[…] I believe that it might be possible for a true artist, in the spirit of art, to tell the story of our American history, the good and the bad, in a way to show the condition from which we have emerged.  But the man who would do that, and speak of the Negro race, must be a man who is able to stand on Boston Common before the Shaw Monument and look at those faces.  There was a need of that monument to picture to posterity and to the people of this day the great meaning of that race emerging out of slavery and passing towards freedom and towards citizenship; and unless that is done we are misreading, misconceiving human history; and when purporting to write history one dares to throw upon the screen quotations from the President of the United States, Woodrow Wilson, –when he does that when he purports to be teaching history, then every one who believes that history of the nation is sacred must protest against it, and unless there is some way by which that protest can be made it is accepted as the voice and feeling of the present time.

A few years ago I read a book published by a certain society called “The Crimes of the Clergy,” and they took every crime that had been committed by a clergyman in historic times, and put it in that book, and I suppose there were enough crimes to go around.  But if that book were dramatized, and a whole army of clergymen were represented committing those crimes, I should protest, and so should every decent man.  Each race, each sect, each party has in its past history done things which, taken out of their settings, could produce only prejudice against them.  The great end of all true history is to show the causes and the reasons of things.  The great purpose of all history in such a country as this is to show how we, made up of all races and conditions, can live together in peace and good-will; and I know of no way by which to preserve that state, to make possible the great nation which we here conceive to be possible, save that when any one party sect or race is insulted, men of other parties and other sects and other races shall say, “You have struck me.”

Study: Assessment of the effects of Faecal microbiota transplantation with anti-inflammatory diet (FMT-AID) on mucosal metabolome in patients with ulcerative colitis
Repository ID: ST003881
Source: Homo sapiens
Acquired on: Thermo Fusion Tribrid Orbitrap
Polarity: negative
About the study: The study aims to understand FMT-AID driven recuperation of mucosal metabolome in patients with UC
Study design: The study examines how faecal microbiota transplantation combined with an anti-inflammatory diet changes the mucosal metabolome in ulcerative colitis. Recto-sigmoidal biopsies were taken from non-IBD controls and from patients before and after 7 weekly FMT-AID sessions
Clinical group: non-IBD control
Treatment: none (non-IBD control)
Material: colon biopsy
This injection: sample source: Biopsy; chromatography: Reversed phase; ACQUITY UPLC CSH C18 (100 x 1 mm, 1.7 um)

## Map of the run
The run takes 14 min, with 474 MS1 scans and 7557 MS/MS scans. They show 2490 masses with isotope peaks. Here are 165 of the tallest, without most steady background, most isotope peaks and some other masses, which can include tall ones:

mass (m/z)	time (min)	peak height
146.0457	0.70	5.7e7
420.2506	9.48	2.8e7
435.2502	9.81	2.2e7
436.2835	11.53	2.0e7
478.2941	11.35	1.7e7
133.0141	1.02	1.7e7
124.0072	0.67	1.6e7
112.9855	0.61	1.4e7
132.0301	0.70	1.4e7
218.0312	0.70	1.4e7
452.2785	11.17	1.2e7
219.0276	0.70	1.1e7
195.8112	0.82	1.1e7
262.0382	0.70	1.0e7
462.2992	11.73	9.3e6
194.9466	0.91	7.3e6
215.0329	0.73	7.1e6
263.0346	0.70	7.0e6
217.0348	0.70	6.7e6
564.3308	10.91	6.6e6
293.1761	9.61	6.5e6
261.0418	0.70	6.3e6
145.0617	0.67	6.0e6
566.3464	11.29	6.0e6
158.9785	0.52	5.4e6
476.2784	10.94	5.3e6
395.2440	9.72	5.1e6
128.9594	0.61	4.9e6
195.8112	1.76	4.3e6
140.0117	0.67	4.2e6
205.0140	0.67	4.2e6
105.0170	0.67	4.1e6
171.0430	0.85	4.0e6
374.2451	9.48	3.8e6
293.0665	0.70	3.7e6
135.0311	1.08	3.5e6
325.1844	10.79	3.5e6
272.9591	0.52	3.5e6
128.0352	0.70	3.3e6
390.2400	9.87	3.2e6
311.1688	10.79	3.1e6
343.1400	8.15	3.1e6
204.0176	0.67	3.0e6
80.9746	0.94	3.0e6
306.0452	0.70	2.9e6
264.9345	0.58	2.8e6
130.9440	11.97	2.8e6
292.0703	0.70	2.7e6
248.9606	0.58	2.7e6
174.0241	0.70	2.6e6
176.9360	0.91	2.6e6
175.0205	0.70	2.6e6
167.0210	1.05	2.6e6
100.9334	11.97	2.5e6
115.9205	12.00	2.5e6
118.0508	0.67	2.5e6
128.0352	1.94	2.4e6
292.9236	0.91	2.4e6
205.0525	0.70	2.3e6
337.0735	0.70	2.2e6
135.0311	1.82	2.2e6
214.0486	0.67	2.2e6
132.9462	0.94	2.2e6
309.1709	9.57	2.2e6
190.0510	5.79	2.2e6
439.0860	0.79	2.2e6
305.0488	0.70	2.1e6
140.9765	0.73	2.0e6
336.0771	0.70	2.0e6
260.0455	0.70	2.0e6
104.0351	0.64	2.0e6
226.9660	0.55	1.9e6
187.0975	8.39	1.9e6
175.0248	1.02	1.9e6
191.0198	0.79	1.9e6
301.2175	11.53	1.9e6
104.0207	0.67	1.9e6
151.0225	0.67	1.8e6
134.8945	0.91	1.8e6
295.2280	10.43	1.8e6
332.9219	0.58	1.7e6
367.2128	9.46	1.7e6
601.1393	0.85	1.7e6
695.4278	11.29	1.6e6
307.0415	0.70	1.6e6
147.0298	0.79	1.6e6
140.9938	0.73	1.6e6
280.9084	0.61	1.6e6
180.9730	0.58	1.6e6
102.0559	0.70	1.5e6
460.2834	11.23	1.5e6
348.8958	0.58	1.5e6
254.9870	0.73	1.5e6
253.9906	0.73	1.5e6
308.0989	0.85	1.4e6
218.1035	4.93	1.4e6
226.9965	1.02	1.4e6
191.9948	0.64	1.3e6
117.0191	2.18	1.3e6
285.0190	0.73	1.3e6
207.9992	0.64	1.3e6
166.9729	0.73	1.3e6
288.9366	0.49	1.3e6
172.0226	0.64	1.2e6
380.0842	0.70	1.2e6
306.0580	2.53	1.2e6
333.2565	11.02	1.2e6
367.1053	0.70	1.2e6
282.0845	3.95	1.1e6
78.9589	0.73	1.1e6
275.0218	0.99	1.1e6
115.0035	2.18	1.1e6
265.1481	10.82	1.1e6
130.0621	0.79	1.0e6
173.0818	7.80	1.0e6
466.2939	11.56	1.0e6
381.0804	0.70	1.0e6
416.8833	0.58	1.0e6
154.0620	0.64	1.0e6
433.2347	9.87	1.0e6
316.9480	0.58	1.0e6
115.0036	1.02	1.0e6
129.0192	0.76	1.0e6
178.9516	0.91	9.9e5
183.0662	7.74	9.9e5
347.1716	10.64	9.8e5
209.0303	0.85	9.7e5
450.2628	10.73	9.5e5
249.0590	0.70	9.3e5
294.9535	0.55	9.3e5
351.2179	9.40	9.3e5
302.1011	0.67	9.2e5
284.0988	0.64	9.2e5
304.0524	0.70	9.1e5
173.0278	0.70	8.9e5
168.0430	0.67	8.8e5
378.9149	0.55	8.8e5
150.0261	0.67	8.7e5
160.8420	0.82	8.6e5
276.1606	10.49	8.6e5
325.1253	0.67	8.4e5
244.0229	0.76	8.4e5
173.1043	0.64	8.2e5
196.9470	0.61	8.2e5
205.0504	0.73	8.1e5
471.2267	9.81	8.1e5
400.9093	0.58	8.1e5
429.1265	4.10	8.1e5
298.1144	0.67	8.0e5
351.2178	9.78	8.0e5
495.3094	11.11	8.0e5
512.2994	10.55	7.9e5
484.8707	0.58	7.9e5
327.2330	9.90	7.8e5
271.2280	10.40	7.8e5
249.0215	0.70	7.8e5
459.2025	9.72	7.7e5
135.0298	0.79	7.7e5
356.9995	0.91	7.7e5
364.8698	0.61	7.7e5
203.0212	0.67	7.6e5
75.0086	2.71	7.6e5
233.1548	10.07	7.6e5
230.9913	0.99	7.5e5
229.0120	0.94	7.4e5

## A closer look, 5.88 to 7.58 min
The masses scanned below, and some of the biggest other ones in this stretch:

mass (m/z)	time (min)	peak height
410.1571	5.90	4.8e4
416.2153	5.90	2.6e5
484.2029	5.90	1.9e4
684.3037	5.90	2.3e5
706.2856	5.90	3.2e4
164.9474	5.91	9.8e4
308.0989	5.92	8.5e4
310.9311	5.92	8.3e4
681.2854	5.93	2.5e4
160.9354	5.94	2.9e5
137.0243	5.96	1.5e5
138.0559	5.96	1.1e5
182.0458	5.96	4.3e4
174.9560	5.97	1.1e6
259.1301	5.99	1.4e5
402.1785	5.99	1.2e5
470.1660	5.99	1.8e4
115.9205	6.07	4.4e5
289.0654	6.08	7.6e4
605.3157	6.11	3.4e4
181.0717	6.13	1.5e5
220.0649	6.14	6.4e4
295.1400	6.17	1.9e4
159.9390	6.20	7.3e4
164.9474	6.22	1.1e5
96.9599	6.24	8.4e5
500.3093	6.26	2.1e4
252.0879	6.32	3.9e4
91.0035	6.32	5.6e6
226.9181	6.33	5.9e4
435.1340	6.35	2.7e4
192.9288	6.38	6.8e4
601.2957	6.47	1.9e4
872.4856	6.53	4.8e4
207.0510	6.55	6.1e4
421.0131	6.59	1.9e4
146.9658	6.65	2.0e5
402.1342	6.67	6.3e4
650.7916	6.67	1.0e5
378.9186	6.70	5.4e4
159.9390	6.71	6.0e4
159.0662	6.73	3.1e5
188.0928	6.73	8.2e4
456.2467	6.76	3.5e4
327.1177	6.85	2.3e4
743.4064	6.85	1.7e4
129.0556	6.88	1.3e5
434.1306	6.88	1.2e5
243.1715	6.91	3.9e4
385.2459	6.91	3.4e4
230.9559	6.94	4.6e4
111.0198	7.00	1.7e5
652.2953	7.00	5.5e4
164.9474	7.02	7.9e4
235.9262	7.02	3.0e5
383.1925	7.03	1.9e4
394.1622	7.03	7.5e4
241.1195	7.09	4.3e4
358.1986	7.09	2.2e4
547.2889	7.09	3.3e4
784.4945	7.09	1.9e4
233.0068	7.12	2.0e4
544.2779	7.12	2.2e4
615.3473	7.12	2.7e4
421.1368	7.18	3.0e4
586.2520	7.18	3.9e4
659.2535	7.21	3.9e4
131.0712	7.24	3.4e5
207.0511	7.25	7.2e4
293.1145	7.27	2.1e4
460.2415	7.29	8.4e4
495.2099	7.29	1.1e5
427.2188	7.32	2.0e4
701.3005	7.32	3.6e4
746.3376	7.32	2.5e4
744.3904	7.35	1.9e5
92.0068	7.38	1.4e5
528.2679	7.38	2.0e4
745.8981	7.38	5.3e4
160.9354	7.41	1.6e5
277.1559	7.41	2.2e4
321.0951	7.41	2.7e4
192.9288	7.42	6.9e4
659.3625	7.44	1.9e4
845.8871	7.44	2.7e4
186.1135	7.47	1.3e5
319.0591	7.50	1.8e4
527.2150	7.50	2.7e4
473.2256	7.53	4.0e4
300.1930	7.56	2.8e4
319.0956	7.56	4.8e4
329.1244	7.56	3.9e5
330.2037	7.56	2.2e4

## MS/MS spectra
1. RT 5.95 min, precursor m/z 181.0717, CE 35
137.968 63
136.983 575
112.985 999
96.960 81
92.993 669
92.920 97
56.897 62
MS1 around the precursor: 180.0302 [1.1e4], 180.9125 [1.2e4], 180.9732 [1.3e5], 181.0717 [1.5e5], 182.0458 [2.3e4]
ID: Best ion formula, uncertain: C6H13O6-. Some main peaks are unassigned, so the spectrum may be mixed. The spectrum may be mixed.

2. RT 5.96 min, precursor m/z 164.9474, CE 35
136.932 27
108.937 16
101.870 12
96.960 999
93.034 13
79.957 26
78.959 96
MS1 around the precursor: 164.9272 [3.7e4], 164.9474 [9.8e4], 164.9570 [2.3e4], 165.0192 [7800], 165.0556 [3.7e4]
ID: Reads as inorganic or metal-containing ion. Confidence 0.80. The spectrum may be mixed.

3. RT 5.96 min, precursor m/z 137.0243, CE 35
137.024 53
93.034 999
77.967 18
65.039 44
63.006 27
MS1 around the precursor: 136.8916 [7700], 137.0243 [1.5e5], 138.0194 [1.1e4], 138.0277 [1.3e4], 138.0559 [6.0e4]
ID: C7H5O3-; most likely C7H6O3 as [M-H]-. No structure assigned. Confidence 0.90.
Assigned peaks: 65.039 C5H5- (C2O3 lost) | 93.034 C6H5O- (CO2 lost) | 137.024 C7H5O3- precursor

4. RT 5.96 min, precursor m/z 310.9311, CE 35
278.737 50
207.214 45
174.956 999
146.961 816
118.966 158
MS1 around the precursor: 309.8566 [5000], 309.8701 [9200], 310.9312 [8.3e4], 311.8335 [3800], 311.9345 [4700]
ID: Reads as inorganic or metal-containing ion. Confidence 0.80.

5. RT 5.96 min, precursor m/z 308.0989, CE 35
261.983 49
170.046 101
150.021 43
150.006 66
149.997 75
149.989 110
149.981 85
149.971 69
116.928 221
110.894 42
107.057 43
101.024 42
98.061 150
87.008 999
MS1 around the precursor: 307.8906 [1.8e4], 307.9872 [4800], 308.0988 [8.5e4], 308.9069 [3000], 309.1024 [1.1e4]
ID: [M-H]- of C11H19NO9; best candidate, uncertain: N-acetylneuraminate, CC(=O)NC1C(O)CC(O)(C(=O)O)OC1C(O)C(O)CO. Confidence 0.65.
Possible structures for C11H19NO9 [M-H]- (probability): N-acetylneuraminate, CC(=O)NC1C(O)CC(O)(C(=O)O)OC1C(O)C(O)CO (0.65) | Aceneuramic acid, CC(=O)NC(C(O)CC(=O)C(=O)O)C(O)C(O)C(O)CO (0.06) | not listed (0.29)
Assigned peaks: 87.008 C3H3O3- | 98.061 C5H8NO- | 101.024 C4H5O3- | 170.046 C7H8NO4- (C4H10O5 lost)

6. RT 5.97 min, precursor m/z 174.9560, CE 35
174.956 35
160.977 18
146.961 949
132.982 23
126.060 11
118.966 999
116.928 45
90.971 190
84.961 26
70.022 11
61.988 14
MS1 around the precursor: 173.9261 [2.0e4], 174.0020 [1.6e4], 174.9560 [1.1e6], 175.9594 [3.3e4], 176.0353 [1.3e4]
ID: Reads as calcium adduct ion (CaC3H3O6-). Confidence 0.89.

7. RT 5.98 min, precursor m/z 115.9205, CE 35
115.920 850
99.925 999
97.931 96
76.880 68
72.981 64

— Rev. Samuel M. Crothers

Shaw Monument, depicting the 54th black regiment lead by the white commander that charged Fort Wagner July 18, 1863.

After the film’s release and various riots and protests against it, black filmmakers produced films intended to counter the message portrayed in The Birth of a Nation.  These films portrayed blacks in a more positive and realistic fashion.  This didn’t prevent clan membership to rise to over 4 million people by 1920.  Nor did it prevent race riots from breaking out throughout the country, peaking in the North in 1919.  But the film did end up banned in 8 states.

The calls for censorship against various films by various religious organizations, which in turn influenced the populace in many cities, eventually grew to such a point to where the issue could no longer be ignored at a federal level.  The question now, is what would the government say about censorship at a national level?

There is nothing the matter with the picture business that good pictures will not cure.

— Nicholas Schenck

 

Sources

“A Brief History of Film Censorship”  National Coalition Against Censorshiphttps://ncac.org/resource/a-brief-history-of-film-censorship

Lehr, Dick (Oct. 6, 2016).  “When ‘Birth of a Nation’ sparked a riot in Boston”  Boston Globehttps://www.bostonglobe.com/ideas/2016/10/05/when-birth-nation-sparked-riot-boston/bN9S0ltko6QyRIQiJcr9KJ/story.html#comments

National Association for the Advancement of Colored People. Boston Branch. Fighting a vicious film: protest against “the birth of a nation”, 1915. W. E. B. Du Bois Papers (MS 312). Special Collections and University Archives, University of Massachusetts Amherst Libraries  http://credo.library.umass.edu/view/pageturn/mums312-b288-i002/#page/1/mode/1up

“D.W. Griffith’s The Birth of a Nation”  PBS.orghttp://www.pbs.org/wgbh/cultureshock/flashpoints/theater/birthofanation_a.html

“Period Responses to The Birth of a Nation”  Blackbird Archive.  Spring 2015, Vol. 14, No. 1.  https://blackbird.vcu.edu/v14n1/gallery/micheaux_o/intro_page.shtml

http://www.essaydocs.org/u-s-history-ii-causes-of-the-spanish-american-war-do-now.html

Merrit, Greg.  2013.  Room {1219} The Life of Fatty Arbuckle, The Mysterious Death of Virginia Rappe, And The Scandal That Changed Hollywood.  Chicago Press Review Incorporated.  Chicago, Illinois.

 

Part 0, Part 1, Part 2, Part 3, Part 5, Part 6